Image: Bush and Apollo 11 crew
NASA
President Bush meets with Apollo 11 crew members Michael Collins, Neil Armstrong and Buzz Aldrin on Tuesday in the Oval Office, in recognition of the 35th anniversary of the first manned moon landing. Bush's space vision is aimed at sending Americans back to the moon.
By Space News Staff Writer
updated 7/23/2004 3:25:20 PM ET 2004-07-23T19:25:20

The White House has threatened to veto a spending bill that would deny NASA the funding it is counting on to get started on a new space exploration agenda next year.

The veto threat was issued after the House Appropriations Committee voted Thursday to cut President Bush’s 2005 budget request for NASA by $1.1 billion, a move that would leave the space agency with $229 million less than it has this year.

The director of the White House Office of Management and Budget, Josh Bolton, wrote the chairman of the House Appropriations Committee on Thursday, informing him that the cuts imposed on NASA were unacceptable and would be reason for the president’s senior advisors to recommend a veto.

Bush is asking Congress for $16.2 billion for NASA for 2005, a 5.6 percent increase over NASA's 2004 budget. House appropriators approved a 2005 budget of just $15.1 billion.

Although the bill would fully fund NASA's request for the space shuttle and Mars exploration programs, NASA's proposed Crew Exploration Vehicle and the Jupiter Icy Moons Orbiter programs would have to make do with significantly smaller budgets for the year ahead.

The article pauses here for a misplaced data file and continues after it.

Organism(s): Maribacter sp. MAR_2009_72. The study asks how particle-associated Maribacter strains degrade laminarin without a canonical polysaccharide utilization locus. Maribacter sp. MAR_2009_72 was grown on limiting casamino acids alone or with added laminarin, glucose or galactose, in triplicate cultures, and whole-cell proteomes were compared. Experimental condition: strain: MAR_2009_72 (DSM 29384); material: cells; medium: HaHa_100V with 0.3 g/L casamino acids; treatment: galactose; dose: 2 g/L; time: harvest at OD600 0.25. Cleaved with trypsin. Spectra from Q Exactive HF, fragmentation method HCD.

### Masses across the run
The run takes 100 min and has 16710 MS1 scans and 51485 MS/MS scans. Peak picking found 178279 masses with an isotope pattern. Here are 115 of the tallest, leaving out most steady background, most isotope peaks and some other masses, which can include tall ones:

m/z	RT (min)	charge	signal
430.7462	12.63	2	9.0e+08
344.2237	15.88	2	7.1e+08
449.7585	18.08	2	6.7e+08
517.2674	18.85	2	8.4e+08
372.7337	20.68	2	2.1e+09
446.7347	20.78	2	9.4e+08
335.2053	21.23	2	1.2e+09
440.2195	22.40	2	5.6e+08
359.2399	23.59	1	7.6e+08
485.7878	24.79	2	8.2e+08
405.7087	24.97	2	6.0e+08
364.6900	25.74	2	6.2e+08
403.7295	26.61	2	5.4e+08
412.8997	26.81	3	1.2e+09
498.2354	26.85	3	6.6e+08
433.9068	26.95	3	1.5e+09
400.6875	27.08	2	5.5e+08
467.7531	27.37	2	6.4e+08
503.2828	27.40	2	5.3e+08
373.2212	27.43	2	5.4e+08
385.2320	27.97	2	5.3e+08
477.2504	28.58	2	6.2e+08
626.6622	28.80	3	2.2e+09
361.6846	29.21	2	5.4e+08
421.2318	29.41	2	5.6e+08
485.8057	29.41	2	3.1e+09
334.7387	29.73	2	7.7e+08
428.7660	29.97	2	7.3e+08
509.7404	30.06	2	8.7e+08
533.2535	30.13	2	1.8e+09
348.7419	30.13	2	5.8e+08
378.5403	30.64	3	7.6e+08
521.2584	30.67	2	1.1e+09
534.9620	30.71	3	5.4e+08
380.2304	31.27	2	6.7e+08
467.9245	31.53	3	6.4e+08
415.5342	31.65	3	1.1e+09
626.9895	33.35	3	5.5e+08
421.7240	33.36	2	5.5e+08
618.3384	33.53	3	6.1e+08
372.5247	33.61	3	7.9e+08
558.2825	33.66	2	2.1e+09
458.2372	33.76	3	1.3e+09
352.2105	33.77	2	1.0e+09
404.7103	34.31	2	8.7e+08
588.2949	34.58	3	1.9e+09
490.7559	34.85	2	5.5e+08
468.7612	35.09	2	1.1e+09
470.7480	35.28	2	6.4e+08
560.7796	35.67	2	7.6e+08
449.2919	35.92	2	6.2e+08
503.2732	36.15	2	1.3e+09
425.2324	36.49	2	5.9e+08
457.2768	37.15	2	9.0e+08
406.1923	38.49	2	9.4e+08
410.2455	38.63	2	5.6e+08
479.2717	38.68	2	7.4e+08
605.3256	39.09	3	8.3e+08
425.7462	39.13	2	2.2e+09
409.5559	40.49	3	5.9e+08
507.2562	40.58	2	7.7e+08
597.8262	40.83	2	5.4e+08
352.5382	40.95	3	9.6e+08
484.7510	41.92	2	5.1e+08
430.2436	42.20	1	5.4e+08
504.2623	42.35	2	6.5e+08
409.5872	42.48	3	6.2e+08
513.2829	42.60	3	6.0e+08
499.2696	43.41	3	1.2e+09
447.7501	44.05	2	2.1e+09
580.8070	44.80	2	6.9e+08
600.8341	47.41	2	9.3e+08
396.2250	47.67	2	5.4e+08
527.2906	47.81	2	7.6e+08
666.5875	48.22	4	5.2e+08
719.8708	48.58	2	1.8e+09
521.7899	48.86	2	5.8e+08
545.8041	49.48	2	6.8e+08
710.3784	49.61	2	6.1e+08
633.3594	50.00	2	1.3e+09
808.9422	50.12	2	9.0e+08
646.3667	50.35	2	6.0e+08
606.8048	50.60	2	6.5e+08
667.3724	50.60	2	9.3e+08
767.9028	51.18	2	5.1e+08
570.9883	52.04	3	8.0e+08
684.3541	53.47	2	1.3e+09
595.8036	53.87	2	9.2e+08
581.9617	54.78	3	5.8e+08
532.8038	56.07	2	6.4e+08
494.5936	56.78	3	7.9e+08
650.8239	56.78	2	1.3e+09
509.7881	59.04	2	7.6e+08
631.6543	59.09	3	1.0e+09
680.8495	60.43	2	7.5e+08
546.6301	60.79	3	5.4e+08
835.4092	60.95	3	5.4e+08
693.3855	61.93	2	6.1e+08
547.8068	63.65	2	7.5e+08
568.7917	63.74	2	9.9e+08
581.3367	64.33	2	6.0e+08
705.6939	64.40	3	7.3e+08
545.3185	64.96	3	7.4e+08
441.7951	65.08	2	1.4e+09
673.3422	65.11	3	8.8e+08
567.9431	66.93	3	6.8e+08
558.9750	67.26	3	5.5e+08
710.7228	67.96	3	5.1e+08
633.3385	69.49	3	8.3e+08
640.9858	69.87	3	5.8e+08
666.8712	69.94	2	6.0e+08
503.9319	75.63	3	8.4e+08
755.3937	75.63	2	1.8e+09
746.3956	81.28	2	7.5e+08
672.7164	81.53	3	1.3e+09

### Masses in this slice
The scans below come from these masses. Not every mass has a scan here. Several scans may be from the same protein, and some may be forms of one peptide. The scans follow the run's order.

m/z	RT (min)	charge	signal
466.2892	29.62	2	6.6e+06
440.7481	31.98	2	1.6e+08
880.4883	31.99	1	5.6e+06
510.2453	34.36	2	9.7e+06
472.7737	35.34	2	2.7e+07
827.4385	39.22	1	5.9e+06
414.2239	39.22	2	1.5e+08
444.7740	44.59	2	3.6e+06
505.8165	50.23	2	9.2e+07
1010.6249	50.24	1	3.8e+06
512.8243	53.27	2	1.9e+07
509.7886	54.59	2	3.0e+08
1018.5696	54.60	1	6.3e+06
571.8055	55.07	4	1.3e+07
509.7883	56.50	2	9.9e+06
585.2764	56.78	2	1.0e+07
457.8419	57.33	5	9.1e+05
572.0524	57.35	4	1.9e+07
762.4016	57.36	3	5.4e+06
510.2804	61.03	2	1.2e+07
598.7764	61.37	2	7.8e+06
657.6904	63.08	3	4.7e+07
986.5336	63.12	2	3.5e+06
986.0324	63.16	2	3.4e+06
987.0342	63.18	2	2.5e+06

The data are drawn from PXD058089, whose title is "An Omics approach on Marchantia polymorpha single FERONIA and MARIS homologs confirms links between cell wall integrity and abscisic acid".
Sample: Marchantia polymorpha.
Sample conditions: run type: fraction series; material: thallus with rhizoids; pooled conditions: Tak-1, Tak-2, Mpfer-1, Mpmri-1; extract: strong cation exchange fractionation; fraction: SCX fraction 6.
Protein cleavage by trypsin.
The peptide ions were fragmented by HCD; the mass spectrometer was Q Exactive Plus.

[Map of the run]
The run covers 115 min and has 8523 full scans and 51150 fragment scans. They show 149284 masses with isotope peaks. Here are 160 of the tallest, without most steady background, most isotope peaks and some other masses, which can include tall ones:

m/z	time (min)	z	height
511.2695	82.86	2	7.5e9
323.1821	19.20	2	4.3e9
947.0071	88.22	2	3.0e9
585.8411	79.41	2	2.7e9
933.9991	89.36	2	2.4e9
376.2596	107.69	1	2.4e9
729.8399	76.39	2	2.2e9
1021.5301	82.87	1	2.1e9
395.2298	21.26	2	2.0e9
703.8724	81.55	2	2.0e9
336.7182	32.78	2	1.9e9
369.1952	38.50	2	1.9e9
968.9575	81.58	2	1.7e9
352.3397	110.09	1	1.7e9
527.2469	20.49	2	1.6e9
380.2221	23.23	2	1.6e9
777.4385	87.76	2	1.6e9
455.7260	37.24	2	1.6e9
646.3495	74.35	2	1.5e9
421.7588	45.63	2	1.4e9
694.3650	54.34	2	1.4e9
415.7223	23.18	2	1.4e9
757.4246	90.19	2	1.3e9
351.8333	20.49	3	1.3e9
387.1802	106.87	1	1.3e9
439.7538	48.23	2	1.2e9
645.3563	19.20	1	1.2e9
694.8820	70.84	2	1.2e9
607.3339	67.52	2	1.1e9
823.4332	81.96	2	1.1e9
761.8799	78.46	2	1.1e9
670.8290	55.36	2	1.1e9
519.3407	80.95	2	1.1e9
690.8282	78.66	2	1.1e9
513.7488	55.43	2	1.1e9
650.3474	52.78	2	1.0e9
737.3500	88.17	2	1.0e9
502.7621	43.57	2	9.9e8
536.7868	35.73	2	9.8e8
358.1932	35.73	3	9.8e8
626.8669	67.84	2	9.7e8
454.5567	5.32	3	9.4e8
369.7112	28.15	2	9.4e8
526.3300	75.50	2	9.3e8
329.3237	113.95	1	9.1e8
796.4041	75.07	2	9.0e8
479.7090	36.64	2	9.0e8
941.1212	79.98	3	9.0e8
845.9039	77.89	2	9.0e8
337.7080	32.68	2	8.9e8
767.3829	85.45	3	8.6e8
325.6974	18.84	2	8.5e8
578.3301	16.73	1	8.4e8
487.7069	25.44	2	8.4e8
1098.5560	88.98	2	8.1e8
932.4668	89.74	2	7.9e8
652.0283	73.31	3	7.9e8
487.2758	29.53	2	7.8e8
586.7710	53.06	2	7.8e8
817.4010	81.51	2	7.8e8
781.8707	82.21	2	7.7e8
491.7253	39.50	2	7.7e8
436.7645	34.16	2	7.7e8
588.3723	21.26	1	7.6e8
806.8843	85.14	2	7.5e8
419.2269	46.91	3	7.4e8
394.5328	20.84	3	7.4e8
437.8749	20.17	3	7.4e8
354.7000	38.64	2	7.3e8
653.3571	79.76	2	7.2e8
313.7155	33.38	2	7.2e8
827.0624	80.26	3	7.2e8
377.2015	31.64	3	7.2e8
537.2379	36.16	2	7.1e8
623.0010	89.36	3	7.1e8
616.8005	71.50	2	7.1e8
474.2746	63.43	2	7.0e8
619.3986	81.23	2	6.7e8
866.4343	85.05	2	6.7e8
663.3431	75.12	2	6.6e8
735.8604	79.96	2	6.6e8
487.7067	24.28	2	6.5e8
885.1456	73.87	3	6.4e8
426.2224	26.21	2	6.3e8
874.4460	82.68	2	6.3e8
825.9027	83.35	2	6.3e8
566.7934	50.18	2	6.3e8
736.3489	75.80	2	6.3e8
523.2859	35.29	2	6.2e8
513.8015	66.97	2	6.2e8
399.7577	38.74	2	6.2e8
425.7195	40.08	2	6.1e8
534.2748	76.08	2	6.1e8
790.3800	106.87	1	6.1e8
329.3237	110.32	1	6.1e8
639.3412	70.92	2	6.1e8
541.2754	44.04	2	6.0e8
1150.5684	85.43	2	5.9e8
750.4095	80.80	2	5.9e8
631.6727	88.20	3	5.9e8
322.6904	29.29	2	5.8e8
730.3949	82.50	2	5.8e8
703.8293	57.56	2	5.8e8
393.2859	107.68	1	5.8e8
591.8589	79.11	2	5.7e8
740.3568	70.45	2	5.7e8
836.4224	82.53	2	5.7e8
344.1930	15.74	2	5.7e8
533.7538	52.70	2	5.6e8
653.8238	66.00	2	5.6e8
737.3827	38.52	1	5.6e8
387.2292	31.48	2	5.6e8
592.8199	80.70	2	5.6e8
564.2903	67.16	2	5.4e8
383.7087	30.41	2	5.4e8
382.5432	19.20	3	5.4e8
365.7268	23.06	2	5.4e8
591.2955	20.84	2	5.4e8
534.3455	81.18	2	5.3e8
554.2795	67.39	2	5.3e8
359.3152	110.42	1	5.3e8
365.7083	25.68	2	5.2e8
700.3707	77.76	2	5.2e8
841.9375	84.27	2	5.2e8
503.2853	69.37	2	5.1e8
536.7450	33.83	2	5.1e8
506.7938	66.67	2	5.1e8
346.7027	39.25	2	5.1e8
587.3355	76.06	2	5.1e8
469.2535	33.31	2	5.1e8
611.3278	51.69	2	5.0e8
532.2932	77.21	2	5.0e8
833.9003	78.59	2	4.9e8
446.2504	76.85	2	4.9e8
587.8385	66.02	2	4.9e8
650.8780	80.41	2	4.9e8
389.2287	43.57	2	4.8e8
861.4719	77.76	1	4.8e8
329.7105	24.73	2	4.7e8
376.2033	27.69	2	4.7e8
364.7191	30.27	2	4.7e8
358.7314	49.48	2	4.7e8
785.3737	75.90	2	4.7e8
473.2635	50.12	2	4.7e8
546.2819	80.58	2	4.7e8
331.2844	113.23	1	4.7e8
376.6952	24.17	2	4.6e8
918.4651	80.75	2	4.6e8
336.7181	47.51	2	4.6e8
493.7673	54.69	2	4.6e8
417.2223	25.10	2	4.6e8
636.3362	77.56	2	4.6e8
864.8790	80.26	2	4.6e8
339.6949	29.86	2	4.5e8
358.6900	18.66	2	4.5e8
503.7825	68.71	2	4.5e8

House appropriators, in approving the cuts, said they are supportive of the space exploration vision espoused by Bush, but do not have the money this year to give NASA such a large budget increase.

The Senate has yet to take up the 2005 NASA budget and is not expected to do so until Congress returns from a six-week recess in September.

Meanwhile, a NASA authorization bill scheduled for markup in the Senate Commerce Committee on Thursday was pulled from consideration by the committee's chairman and one of the bill's sponsors, Sen. John McCain, R-Ariz. McCain said that there was not enough time in Thursday's busy markup session to give full consideration to the NASA legislation.

McCain said the committee would take up the bill in September.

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